Colleen Wilson of Ellicott City became the first person to enroll in the University of Maryland, College Park's new meteorology degree program a year ago. Now she's embarking on research with some of the nation's top weather watchers.
The program and the opportunity for Wilson came about because the new home for the National Oceanic and Atmospheric Administration's Center for Weather and Climate Prediction is a couple of miles down the road from the university's main campus. About 800 NOAA workers moved from an aged facility in Camp Springs to a sparkling metal-and-glass building at the university's budding research park. The move prompted the university to launch the undergraduate program.
"I definitely see it as a big opportunity," said Wilson, a 19-year-old sophomore who recently toured the weather center ahead of a research project there on the damaging derecho that struck the region June 29. "It's amazing because I got to see all the diversity of what I could do in the field."
Open two months, the center is spurring new partnerships between NOAA and university researchers. It's also raising morale among government workers striving to perform cutting-edge weather and climate observations and predictions, while competing with the private sector for young and talented workers.
The federal government broke ground on the $100 million, 268,000-square-foot facility in 2006, though it was in planning far before that. Now that the center is complete, NOAA scientists said they are hopeful it will help attract the next generation of climate and weather researchers from the College Park campus and beyond.
The center is home to key climate and weather forecasting agencies, including those responsible for long-range climate outlooks, study of precipitation patterns and analysis of weather satellite images. Eventually, air-quality testing equipment will sit atop the building's green roof, while floors below scientists are already monitoring via satellite the spread of volcanic ash or forest fire smoke.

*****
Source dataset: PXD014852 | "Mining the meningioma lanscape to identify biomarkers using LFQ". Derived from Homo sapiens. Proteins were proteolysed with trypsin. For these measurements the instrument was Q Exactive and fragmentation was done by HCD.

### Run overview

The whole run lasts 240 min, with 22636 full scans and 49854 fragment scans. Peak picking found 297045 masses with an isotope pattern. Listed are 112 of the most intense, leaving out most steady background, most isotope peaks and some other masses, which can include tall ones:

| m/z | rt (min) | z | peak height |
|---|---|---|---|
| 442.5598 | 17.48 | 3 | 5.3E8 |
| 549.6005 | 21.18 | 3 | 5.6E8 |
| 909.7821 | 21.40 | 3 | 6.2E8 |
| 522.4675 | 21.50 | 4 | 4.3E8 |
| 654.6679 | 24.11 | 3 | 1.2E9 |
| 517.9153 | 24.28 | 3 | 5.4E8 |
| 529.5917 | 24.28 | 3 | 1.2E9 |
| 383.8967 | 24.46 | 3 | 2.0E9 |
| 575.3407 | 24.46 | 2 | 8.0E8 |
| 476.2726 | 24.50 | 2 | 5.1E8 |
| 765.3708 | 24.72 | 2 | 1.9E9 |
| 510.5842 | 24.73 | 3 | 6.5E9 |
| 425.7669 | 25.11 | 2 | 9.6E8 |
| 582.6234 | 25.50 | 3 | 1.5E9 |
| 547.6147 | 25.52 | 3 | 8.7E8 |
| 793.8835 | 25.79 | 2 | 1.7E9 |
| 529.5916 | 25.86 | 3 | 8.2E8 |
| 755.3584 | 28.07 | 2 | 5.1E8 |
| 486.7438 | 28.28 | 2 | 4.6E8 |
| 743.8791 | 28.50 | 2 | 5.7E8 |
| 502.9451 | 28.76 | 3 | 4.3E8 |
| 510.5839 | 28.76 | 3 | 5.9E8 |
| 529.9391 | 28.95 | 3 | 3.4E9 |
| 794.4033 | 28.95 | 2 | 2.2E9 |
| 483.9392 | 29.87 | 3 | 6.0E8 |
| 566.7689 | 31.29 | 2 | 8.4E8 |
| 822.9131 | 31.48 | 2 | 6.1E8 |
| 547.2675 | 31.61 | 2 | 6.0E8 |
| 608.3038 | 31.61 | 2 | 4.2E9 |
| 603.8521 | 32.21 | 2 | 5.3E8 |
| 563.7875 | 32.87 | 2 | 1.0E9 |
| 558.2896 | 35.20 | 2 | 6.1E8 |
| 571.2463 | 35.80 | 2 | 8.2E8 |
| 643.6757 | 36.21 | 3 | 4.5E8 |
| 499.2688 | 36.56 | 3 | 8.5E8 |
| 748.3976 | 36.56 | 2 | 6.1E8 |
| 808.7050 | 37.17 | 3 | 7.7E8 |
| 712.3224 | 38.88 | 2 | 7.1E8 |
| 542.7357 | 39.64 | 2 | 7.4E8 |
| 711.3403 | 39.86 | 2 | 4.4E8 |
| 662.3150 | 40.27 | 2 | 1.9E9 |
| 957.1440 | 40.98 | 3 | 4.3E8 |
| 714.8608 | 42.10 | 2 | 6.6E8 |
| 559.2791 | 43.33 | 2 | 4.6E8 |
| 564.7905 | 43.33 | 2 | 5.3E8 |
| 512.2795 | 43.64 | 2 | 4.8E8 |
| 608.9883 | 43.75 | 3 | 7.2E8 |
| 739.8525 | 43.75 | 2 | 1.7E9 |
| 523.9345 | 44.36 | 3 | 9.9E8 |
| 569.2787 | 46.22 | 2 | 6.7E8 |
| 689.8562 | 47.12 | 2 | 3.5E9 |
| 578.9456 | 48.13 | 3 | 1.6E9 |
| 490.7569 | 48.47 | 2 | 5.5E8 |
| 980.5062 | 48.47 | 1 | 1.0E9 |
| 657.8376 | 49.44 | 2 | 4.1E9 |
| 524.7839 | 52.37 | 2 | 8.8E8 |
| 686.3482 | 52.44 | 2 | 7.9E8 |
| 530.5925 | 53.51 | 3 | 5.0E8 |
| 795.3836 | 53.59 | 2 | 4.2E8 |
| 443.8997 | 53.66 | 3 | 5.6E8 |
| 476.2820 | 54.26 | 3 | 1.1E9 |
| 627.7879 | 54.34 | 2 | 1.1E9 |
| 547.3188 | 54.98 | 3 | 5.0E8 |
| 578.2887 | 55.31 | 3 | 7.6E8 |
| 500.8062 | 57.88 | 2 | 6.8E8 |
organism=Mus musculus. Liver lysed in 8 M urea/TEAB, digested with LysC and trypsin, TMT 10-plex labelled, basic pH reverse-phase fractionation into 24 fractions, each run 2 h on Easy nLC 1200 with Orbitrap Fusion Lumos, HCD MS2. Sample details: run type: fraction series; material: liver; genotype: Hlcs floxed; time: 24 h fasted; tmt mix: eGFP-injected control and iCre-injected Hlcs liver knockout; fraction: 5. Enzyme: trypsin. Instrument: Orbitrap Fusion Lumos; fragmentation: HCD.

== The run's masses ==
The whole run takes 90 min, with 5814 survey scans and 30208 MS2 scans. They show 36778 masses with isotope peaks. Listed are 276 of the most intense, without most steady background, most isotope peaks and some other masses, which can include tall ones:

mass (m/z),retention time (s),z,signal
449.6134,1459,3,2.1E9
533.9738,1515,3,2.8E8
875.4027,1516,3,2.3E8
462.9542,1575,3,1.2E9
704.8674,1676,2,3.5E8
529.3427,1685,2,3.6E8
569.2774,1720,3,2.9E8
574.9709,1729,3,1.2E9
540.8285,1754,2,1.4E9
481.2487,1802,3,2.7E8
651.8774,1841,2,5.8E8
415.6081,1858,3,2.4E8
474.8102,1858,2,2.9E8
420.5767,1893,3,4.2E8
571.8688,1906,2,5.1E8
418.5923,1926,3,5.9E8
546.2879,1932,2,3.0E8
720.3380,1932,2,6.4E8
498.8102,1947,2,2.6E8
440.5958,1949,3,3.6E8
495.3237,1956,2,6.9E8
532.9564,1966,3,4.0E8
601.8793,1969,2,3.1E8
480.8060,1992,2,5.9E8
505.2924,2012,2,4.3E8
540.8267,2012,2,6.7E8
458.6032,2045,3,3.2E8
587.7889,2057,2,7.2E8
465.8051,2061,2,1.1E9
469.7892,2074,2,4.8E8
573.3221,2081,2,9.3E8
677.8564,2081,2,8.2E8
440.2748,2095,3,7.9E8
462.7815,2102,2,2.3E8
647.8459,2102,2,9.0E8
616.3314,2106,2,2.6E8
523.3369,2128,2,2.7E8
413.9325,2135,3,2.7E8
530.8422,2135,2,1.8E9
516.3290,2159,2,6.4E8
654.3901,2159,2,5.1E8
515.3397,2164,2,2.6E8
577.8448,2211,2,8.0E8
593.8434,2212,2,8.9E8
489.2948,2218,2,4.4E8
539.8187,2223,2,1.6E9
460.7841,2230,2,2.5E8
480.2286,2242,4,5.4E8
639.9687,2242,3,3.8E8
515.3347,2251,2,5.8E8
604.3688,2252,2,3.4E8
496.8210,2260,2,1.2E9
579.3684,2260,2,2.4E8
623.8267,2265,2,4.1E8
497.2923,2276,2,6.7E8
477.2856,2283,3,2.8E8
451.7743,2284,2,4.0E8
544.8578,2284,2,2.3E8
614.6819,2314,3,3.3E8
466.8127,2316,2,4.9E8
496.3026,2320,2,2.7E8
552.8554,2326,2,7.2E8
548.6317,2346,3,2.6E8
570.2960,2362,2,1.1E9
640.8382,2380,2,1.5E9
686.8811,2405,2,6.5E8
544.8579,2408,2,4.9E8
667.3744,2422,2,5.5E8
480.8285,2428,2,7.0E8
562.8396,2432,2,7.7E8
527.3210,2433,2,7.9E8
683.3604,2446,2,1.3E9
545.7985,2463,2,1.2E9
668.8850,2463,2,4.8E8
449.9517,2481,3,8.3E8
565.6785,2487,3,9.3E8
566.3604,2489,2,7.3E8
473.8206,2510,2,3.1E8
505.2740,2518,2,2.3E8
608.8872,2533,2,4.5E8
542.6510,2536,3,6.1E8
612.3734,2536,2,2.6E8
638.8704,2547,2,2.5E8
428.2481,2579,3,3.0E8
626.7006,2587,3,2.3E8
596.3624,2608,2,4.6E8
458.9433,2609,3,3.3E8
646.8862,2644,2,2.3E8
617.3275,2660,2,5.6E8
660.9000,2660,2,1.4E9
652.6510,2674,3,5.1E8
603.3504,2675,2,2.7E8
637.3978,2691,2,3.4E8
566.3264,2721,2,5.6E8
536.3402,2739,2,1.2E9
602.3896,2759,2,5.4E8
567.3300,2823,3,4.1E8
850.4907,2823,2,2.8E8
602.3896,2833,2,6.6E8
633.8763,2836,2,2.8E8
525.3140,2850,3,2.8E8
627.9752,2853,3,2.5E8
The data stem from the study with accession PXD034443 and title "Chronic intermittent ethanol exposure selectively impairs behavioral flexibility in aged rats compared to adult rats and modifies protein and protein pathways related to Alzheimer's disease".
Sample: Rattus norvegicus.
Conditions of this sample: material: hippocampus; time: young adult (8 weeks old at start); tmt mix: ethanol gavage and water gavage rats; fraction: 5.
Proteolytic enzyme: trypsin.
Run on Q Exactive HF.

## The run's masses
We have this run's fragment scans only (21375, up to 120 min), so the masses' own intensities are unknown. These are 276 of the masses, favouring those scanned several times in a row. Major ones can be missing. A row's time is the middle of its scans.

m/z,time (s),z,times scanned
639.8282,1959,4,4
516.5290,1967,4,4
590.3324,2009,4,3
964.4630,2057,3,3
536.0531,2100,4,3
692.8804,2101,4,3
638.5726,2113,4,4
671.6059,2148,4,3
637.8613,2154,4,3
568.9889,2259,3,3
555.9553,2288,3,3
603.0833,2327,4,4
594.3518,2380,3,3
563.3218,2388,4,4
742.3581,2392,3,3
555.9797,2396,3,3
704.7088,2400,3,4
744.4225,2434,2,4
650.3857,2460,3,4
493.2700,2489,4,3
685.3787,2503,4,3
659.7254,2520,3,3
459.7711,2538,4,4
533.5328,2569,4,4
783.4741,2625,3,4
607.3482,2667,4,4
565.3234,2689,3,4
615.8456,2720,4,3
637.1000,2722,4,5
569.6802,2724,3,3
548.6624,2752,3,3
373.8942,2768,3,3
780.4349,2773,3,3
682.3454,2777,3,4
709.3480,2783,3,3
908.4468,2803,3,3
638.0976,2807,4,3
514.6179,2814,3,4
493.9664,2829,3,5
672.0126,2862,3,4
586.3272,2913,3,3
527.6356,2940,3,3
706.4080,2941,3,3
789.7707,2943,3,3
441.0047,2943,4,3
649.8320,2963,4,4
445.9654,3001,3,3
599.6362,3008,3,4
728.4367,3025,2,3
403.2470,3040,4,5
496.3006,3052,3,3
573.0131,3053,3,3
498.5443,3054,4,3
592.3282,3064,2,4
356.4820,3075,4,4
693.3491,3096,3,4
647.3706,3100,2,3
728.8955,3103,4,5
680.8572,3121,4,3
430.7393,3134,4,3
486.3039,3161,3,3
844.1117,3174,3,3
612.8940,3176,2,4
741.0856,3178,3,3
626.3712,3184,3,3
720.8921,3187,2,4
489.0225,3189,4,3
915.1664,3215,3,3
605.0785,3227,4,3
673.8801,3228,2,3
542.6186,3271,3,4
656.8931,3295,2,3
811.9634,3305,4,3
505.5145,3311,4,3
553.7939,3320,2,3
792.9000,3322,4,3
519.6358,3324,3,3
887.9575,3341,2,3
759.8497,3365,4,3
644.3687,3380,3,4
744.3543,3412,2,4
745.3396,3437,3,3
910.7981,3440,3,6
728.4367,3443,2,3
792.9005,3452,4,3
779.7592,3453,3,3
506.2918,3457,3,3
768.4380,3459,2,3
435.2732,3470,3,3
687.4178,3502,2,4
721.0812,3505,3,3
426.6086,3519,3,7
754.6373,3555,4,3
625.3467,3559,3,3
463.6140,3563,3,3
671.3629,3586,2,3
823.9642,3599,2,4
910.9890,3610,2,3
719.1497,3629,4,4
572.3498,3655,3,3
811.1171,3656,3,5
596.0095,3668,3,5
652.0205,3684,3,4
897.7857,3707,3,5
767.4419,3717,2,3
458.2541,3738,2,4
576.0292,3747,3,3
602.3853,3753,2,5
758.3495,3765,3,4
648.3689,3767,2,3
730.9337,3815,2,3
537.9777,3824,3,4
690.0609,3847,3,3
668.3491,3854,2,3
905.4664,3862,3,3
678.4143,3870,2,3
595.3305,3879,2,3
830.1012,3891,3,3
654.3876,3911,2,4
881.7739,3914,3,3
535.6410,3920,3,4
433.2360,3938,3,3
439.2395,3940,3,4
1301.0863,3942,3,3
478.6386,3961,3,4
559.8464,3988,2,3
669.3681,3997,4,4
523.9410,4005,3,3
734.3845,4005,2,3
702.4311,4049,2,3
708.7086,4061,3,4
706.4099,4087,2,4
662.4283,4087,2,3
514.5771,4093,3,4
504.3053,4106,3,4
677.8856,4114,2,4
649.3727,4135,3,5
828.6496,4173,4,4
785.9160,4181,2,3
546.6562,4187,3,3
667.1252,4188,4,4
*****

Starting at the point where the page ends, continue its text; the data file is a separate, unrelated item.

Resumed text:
In a command center, meteorologists scan a half-dozen computer monitors apiece, watching anything from the movement of frontal systems to ocean temperatures and offshore oil spills. In a nearby room lined with chairs facing three large flat-screen TVs, meteorologists provide daily "map updates," outlining the weather patterns expected across the country that day.
On a practical level, the building was designed with dozens of conference rooms and an open floor plan to encourage collaboration among scientists across NOAA. In the Camp Springs facility, they were more segmented by specialty, officials said.
"People are generally just happy to be here," said Wallace Hogsett, science and operations officer for the National Weather Service's development and training branch.
Hogsett, a University of Maryland alumnus, left a job in Miami at the National Hurricane Center to return to College Park in part because of the new facility and the top-notch scientists it could draw.
"Morale is high," Hogsett said.
While there isn't yet a formal program linking University of Maryland students with NOAA researchers, university officials say they are pleased with the collaboration they have seen already.
Along with Wilson's research on the derecho and microbursts, other students are working with NOAA researchers on a project using lasers to measure the Arctic ice pack and another building a better instrument to measure certain air pollutants, said Jeffrey Stehr, associate director of the undergraduate and masters programs in the atmospheric and oceanic science department.
Officials hope to duplicate successes in university, government and private-sector collaboration, such as between the university and the NASA Goddard Space Flight Center in nearby Greenbelt and between the University of Oklahoma, NOAA's Storm Prediction Center and companies that have clustered around them in Norman, Okla., said Antonio Busalacchi, director of the university's Earth System Science Interdisciplinary Center.
"The students are being exposed to cutting-edge research problems," Busalacchi said. "At the same time, training students to work on these challenging problems improves their job prospects.
"This is kind of a new era for NOAA in terms of working with students."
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